Rett syndrome is a severe neurodevelopmental disorder that is usually caused by mutations in Methyl-CpG-binding Protein 2 (MECP2). Four of the eight common disease causing mutations in MECP2 are nonsense mutations and are responsible for over 35% of all cases of RTT. A strategy to overcome disease-causing nonsense mutations is treatment with nonsense mutation suppressing drugs that allow expression of full length proteins from mutated genes with premature in-frame stop codons.
Hair and teeth are appendages of ectodermal origin, and there are common molecular backgrounds involved in their formation. To date, it has been revealed that a nonsynonymous polymorphism in EDAR has effects on the morphological variation in both hair and teeth. Previous association studies have confirmed that single nucleotide polymorphisms (SNPs) in/near THADA, FRAS1, WNT10A, NAF1 and FGFR2 are associated with hair morphology.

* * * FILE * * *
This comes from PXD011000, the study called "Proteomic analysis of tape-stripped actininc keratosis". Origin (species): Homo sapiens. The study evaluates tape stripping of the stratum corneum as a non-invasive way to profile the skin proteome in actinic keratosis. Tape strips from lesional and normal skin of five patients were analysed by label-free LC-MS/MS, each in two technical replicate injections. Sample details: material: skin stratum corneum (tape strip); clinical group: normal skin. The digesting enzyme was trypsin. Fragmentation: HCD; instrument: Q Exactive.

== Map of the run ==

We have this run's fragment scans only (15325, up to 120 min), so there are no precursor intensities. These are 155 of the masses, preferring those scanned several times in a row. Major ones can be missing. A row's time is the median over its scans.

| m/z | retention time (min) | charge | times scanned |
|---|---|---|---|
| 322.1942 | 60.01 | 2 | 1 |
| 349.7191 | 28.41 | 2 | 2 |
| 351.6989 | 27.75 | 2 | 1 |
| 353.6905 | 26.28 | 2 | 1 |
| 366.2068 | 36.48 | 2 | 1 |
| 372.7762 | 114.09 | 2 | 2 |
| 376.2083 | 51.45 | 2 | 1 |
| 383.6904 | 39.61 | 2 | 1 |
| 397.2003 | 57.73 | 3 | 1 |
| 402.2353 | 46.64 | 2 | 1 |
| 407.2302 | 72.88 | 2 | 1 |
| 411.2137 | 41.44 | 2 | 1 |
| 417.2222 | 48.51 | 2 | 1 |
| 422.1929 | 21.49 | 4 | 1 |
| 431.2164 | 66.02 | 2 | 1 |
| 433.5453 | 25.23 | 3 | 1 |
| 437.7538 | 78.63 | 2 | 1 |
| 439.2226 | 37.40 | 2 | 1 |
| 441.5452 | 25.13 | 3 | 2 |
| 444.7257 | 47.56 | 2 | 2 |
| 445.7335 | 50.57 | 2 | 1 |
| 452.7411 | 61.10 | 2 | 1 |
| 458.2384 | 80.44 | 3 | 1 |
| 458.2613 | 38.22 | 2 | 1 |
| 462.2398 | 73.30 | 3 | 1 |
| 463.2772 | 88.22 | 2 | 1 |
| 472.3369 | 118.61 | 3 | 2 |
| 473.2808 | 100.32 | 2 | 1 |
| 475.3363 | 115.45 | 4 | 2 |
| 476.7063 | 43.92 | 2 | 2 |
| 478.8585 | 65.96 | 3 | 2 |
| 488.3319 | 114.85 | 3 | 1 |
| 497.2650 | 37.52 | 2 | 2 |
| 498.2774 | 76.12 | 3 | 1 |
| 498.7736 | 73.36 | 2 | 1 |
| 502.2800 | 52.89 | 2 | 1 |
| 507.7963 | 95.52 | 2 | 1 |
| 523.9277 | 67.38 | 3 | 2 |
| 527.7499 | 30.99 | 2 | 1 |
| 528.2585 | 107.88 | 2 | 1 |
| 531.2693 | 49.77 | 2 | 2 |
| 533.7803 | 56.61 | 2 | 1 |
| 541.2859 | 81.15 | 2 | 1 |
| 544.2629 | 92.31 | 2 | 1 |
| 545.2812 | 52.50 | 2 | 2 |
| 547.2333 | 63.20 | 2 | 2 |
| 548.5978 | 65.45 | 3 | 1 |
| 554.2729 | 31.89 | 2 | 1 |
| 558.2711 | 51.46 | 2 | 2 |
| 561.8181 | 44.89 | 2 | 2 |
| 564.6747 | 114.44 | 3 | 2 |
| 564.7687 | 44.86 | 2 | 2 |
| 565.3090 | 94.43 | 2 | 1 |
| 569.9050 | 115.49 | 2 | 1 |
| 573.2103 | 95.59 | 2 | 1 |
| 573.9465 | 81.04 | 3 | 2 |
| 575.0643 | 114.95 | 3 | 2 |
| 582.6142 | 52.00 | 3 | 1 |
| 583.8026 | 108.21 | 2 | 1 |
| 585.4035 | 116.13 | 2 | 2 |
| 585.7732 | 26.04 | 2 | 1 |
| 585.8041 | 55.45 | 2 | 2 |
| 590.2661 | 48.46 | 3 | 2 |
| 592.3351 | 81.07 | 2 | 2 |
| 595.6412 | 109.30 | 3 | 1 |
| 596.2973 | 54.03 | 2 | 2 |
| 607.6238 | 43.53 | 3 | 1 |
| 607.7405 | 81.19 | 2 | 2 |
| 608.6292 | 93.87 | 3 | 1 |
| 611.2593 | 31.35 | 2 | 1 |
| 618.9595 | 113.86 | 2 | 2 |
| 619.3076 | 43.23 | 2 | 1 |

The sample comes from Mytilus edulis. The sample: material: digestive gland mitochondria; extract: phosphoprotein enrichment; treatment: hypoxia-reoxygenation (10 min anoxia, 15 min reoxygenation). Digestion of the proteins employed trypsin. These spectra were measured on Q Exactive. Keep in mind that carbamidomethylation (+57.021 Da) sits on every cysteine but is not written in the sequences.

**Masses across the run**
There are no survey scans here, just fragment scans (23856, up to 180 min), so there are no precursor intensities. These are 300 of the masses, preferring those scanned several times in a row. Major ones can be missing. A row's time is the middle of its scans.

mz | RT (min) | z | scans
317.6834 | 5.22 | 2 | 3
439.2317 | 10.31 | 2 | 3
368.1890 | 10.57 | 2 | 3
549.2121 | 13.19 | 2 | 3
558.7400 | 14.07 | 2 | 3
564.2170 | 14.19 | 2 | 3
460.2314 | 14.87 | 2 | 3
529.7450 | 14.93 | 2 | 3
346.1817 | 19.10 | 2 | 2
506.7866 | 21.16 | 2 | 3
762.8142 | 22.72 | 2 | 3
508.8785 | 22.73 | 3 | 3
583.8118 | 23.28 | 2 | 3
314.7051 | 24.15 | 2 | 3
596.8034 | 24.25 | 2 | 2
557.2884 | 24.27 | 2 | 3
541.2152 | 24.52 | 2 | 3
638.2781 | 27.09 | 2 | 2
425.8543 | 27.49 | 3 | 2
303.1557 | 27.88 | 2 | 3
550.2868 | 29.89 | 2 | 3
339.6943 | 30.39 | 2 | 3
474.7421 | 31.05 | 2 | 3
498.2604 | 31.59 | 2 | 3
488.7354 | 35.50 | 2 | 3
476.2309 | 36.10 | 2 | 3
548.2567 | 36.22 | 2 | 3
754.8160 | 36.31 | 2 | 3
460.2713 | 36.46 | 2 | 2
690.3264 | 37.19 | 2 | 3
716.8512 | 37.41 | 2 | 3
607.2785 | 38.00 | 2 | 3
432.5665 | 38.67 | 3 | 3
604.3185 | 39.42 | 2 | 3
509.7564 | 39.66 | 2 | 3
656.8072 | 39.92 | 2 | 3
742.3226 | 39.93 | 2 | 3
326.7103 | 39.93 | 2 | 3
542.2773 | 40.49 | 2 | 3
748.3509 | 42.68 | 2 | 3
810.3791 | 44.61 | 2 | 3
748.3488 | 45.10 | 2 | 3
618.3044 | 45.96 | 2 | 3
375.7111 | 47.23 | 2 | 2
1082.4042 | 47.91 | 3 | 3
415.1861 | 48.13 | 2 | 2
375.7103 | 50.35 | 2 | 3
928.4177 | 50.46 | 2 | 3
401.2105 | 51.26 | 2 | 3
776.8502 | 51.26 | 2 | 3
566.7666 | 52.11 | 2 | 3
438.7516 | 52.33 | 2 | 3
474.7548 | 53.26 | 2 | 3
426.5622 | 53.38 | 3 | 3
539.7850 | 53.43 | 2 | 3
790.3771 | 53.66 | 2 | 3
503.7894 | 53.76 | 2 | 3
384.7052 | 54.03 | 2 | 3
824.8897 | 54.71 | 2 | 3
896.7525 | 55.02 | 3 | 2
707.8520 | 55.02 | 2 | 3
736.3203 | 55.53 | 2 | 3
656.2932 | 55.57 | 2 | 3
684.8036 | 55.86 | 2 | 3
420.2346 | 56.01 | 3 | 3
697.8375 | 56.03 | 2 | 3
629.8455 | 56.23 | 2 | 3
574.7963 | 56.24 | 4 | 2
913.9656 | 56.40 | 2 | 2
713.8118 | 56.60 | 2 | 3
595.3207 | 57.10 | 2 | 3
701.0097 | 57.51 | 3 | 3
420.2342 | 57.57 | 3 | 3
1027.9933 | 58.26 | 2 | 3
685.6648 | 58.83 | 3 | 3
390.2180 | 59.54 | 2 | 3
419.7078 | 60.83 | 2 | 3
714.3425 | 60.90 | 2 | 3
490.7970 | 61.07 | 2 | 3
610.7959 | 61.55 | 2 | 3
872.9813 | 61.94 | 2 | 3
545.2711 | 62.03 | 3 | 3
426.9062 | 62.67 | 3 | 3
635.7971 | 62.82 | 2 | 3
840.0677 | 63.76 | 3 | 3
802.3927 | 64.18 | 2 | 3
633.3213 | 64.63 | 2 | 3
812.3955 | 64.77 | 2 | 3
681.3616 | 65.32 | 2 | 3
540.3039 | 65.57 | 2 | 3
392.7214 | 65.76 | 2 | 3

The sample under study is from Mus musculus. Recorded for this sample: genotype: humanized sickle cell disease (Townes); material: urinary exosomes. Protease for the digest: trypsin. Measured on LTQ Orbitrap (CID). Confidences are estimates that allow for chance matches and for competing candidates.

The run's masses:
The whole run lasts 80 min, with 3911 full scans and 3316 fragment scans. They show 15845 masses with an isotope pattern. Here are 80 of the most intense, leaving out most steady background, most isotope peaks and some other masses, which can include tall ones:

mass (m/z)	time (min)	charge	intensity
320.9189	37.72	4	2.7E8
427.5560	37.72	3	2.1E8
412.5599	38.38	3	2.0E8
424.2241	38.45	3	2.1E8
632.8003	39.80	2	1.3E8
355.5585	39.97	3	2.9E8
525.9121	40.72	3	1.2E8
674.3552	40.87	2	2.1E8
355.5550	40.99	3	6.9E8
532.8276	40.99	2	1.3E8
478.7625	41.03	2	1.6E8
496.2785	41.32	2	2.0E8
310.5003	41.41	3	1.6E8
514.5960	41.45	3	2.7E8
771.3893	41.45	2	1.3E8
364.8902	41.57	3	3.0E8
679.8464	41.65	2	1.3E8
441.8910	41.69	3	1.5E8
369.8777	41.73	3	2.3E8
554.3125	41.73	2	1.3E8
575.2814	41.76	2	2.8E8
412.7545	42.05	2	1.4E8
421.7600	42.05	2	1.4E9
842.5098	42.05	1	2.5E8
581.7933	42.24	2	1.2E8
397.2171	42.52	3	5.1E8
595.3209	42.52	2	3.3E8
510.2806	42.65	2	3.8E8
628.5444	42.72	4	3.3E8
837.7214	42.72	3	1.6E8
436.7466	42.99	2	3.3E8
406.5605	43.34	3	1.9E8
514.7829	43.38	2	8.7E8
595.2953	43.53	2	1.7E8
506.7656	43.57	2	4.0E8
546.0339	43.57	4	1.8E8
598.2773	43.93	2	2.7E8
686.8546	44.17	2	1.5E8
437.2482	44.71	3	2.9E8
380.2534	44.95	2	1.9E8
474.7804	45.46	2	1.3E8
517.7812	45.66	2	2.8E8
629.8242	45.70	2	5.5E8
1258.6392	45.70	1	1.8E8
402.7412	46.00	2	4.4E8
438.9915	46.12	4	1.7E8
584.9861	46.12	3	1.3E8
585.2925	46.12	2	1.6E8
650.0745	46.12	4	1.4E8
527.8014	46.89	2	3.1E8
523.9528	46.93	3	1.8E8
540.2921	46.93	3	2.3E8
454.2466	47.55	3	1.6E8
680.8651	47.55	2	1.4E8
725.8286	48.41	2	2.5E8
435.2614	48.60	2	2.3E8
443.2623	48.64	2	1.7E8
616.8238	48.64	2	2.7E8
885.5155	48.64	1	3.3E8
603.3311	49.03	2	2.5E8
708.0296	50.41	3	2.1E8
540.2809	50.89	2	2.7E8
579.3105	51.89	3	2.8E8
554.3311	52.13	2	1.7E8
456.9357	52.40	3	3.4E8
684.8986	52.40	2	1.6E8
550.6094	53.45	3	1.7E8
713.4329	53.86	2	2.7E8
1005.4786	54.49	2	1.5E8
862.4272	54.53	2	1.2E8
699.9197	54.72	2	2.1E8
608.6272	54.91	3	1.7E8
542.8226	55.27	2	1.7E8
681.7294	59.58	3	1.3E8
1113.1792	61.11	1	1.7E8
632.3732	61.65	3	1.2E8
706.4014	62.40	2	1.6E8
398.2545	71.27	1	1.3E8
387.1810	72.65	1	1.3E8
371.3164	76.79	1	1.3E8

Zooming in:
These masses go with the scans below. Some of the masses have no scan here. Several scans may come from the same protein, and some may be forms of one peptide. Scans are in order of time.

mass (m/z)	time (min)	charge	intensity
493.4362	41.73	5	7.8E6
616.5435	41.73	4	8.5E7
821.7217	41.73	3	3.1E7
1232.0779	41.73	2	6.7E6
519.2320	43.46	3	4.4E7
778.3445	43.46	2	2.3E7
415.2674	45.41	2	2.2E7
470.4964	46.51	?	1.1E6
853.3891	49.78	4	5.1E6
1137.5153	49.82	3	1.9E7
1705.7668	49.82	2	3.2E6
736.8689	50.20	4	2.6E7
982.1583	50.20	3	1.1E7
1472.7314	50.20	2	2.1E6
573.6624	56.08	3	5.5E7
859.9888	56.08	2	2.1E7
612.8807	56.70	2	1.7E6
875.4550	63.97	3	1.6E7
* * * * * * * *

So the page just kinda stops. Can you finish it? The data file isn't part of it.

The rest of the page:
A fundamental question in evolutionary genetics concerns the roles of mutational pleiotropy and epistasis in shaping trajectories of protein evolution. This question can be addressed most directly by using site-directed mutagenesis to explore the mutational landscape of protein function in experimentally defined regions of sequence space.
The triggering receptor expressed on myeloid 2 (TREM2) is an immune phagocytic receptor expressed on brain microglia known to trigger phagocytosis and regulate the inflammatory response. Homozygous mutations in TREM2 cause Nasu–Hakola disease, a rare recessive form of dementia.